Van Alstyne Feed & Hardware now under construction

| January 17, 2020 | Reply

The new Van Alstyne Feed & Hardware Store, in the infancy of construction.

By Mary Jane Farmer — This is the full-length article, the shortened-for-space-available version is in the January 17 issue of the Van Alstyne Leader.

It’s a family project.

Gerald and Jahron Strother, their daughter, Amanda, and her husband Gerald Rutledge are opening the True Value Feed & Hardware Store. Gerald Rutledge said that, after retirement, he walked into the Community Development Corporation office about what possibilities for retail could be available. He considered, he said, renting out the building on East Marshall Street that formerly housed the Van Alstyne Hardware Store. That was about two years ago, he said. CDC Executive Director Rodney Williams asked him, Rutledge continued, if he could consider selling hardware. That sounded like a winning idea, and besides, he said, “I’d like to have a little feed store, too.”

Van Alstyne also once held a feed store on Marshall street, and that closed down a decade or so ago. And for the Strother and Rutledge families, that part of the project is a little down the road.

An important factor for these new entreprenauers is that they build somewhere in or near the historic downtown area. They located several acres on North Main Drive, parallel to the railroad tracks. “We bought 3.1 acres, and donated 1.5 of that to the city,” Gerald Rutledge said. That was important because, as others who purchased property along Main Street discovered, the land for the street had never been deeded to the city. Now, with the donation, the city does own Main Street.

That was one of several kinks that had to be straightened out. Another was that the utility hookups were across the street and needed to be expanded to accommodate the hardware store. The property is not in the designated Central Business District. The city provides parking spaces inside the CBD, but not in this location, so the family got busy designing adequate parking space for its customers.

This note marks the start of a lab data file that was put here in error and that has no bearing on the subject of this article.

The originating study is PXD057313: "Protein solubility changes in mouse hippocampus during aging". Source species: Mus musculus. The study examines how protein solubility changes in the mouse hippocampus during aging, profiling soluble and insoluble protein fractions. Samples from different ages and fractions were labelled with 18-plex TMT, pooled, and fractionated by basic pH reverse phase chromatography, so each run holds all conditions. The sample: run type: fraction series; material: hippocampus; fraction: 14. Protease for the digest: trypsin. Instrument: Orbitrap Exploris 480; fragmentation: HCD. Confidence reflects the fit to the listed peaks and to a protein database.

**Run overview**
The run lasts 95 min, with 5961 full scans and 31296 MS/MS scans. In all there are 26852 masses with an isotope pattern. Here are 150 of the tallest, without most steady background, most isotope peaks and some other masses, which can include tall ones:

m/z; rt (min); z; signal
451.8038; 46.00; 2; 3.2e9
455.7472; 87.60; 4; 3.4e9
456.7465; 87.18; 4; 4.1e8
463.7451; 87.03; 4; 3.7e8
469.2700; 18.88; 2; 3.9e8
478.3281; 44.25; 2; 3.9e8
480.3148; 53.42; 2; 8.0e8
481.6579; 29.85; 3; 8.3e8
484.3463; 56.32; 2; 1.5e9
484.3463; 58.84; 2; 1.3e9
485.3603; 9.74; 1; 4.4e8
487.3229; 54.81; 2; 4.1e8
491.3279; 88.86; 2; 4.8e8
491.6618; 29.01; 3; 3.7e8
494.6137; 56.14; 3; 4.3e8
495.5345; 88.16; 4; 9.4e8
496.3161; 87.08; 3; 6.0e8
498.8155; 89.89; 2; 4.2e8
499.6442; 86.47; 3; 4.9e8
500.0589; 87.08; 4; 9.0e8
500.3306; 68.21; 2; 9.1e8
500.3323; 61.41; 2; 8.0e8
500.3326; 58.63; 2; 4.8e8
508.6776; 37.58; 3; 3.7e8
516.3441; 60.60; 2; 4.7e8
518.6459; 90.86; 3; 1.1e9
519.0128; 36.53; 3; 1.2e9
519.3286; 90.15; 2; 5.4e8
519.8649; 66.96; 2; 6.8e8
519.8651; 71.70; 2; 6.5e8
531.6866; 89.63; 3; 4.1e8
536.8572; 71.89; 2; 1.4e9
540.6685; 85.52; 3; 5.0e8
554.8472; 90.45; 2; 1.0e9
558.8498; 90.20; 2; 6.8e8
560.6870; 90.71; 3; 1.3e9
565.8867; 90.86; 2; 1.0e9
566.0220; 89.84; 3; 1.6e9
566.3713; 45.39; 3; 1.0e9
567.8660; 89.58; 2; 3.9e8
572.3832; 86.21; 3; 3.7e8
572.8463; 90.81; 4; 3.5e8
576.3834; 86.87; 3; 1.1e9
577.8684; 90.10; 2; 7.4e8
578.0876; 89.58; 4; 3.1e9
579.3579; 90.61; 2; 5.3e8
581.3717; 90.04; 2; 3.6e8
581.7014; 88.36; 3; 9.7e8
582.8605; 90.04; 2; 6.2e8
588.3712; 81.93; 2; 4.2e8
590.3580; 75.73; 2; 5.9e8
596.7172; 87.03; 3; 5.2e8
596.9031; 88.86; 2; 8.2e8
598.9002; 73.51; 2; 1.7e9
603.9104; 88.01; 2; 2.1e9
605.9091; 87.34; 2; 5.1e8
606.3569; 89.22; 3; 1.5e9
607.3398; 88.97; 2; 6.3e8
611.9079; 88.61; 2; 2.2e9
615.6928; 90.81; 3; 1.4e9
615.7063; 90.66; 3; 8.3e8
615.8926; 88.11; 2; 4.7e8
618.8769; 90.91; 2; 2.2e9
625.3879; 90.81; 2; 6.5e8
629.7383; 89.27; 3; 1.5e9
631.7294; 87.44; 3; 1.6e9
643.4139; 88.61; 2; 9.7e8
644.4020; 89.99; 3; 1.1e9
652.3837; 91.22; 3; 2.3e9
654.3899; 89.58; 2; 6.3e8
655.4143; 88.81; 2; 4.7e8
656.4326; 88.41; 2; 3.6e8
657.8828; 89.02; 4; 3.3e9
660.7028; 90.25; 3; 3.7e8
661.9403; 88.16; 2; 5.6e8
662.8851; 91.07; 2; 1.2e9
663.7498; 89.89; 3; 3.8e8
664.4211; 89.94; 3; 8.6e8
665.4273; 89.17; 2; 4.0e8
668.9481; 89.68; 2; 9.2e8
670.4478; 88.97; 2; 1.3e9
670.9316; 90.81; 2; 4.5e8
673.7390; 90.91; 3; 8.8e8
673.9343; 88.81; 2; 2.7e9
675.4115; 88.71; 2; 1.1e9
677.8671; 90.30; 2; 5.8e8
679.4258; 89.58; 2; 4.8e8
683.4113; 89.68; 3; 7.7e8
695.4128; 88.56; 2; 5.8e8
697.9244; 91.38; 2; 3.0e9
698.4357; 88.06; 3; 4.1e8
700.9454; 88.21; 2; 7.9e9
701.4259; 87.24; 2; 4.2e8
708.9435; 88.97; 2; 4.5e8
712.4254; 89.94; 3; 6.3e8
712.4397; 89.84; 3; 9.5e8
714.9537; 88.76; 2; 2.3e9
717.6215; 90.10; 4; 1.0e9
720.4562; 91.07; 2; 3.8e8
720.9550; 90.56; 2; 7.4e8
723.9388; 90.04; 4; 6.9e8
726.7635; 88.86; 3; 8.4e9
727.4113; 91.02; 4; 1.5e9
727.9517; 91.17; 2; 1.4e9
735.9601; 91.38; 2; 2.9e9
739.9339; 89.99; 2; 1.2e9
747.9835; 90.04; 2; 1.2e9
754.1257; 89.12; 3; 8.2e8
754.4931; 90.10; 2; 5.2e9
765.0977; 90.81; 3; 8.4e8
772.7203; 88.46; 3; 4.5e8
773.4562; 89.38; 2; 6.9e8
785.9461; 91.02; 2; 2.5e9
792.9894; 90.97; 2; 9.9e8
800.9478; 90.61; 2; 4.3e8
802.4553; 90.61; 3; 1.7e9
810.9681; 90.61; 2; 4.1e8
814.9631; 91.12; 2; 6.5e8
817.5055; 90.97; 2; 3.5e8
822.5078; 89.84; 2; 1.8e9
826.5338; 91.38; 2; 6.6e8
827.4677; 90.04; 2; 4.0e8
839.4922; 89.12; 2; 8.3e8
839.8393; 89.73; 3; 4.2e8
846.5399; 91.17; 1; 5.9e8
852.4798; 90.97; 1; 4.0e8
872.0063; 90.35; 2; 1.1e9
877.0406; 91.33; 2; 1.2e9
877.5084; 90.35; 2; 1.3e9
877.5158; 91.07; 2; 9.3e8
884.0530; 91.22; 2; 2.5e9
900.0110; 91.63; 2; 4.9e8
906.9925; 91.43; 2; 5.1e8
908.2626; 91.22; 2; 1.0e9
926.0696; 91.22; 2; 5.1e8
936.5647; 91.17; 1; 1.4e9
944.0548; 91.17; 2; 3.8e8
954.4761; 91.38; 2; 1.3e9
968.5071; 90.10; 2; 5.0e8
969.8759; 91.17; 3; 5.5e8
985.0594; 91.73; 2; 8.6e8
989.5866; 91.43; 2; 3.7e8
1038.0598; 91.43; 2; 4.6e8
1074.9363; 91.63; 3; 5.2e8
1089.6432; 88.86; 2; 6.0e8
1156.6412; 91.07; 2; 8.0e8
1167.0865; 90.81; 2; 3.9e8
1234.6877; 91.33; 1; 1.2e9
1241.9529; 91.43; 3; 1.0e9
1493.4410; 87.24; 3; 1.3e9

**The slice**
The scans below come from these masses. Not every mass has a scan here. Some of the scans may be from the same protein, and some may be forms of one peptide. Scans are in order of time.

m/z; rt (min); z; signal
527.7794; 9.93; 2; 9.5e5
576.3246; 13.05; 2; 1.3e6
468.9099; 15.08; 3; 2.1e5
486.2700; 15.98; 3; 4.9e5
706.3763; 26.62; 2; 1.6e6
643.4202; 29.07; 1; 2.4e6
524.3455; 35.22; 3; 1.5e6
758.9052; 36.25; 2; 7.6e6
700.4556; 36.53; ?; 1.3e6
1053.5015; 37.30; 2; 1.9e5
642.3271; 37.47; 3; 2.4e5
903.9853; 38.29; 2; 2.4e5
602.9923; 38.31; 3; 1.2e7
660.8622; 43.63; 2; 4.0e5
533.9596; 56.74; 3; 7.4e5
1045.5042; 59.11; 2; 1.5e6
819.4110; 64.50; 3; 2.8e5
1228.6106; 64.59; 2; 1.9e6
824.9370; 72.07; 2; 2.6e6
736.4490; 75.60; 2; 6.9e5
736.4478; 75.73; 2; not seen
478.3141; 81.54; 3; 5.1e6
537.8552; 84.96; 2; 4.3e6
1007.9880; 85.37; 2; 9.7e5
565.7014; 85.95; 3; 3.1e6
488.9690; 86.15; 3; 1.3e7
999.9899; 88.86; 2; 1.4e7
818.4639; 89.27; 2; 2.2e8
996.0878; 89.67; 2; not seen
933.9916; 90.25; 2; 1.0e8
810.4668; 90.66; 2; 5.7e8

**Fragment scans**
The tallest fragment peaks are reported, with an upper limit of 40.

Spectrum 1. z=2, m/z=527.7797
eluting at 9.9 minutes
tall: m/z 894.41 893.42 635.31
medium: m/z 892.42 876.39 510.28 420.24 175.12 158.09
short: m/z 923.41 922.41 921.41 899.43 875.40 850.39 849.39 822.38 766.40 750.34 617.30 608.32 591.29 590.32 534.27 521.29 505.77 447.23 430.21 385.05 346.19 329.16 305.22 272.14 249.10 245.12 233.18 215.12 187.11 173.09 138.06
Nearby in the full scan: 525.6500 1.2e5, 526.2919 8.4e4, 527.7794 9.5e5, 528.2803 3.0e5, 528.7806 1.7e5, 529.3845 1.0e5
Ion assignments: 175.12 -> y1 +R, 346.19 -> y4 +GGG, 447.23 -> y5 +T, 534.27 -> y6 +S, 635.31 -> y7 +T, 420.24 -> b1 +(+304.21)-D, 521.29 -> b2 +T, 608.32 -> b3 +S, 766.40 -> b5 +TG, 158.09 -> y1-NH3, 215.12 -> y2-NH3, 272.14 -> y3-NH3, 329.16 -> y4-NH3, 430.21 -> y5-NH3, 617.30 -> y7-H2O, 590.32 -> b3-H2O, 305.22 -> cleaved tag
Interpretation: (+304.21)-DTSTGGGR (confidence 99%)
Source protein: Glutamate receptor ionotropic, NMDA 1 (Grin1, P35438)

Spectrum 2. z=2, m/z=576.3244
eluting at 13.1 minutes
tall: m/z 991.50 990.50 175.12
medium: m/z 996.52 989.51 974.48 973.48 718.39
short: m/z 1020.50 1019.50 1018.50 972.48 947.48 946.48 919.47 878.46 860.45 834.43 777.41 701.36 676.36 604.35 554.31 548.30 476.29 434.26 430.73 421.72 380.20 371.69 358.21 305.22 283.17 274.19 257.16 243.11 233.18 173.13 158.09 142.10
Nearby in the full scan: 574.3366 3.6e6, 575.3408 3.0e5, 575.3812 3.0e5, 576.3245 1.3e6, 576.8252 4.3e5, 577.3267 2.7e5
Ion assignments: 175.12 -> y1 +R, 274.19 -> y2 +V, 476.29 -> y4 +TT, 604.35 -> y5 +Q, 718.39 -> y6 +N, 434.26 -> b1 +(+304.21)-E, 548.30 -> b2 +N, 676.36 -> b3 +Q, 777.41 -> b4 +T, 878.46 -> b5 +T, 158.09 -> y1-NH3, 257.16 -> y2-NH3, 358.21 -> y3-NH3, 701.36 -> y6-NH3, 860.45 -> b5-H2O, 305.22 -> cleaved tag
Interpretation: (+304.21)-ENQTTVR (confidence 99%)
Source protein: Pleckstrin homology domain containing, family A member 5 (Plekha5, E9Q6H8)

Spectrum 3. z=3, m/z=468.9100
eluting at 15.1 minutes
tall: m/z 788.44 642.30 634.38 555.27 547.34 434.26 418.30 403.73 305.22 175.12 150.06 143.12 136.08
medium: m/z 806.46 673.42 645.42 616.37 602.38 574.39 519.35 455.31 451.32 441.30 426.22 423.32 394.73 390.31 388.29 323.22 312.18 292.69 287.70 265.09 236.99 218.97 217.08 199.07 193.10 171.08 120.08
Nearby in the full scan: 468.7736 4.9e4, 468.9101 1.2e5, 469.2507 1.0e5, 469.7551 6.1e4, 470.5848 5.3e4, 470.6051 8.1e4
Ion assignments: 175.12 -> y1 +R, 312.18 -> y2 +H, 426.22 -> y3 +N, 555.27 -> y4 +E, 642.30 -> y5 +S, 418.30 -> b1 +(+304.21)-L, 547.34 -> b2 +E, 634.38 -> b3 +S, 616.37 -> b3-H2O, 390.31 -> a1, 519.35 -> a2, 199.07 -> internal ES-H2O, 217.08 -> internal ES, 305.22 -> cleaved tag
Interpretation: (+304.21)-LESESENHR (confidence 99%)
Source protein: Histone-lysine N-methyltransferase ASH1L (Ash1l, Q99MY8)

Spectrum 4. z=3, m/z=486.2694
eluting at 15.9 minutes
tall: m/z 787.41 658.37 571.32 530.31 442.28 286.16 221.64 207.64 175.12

After all that, “it became pretty smooth sailing,” said Gerald Strother.

That is, until Amanda Rutledge was diagnosed with cancer, and the family put it all on hold to take care of that. Now, she is cancer free, she said.

Choosing True Value over the other options was based on True Value’s policy of allowing their stores to decide what they need to stock.

The building will take up 5,400 square feet, or half an acre, and leaves about 1.5 acres available for parking and for the feed store. Ultimately, they hope to have a separate farm and ranch section, “About 50 percent farm and ranch and 50 percent hardware,” but in the beginning the building will be used for both, according to Gerald Rutledge.

The building will have an overhead door to make it easier for contractors to load their bigger trucks. The ladies plan also to have a section dedicated to crafts and goods, such as the pickles and cherries they can.

“We can this to be like an old-time general store, with rocking chairs out front,” said Jahron Strother. Both Gerald Strother and Gerald Rutledge said they have already been approved about employment, and plan to hire part-time help and to use both students and retired people. They will get the word out when they are ready to begin hiring. They are using local labor in the construction.

If the weather begins to cooperate, they said, the construction could be complete anywhere between mid-April and mid-May. Once up and running, the family will also make it a point to be available in such emergencies as broken pipes in the middle of the night. And keep it a safe area for children to ride their bikes.

“If it hadn’t been for Rodney (Williams), this may not have been happening, we might have pulled the plug a long time ago,” said Gerald Rutledge. “He’s the mortar that held this thing together.”

And as excited as they are all to get the store up and running, they are all just as excited about the location, around the Farmers Market, Fall der All, the new park, car shows and pumpkins.

 

 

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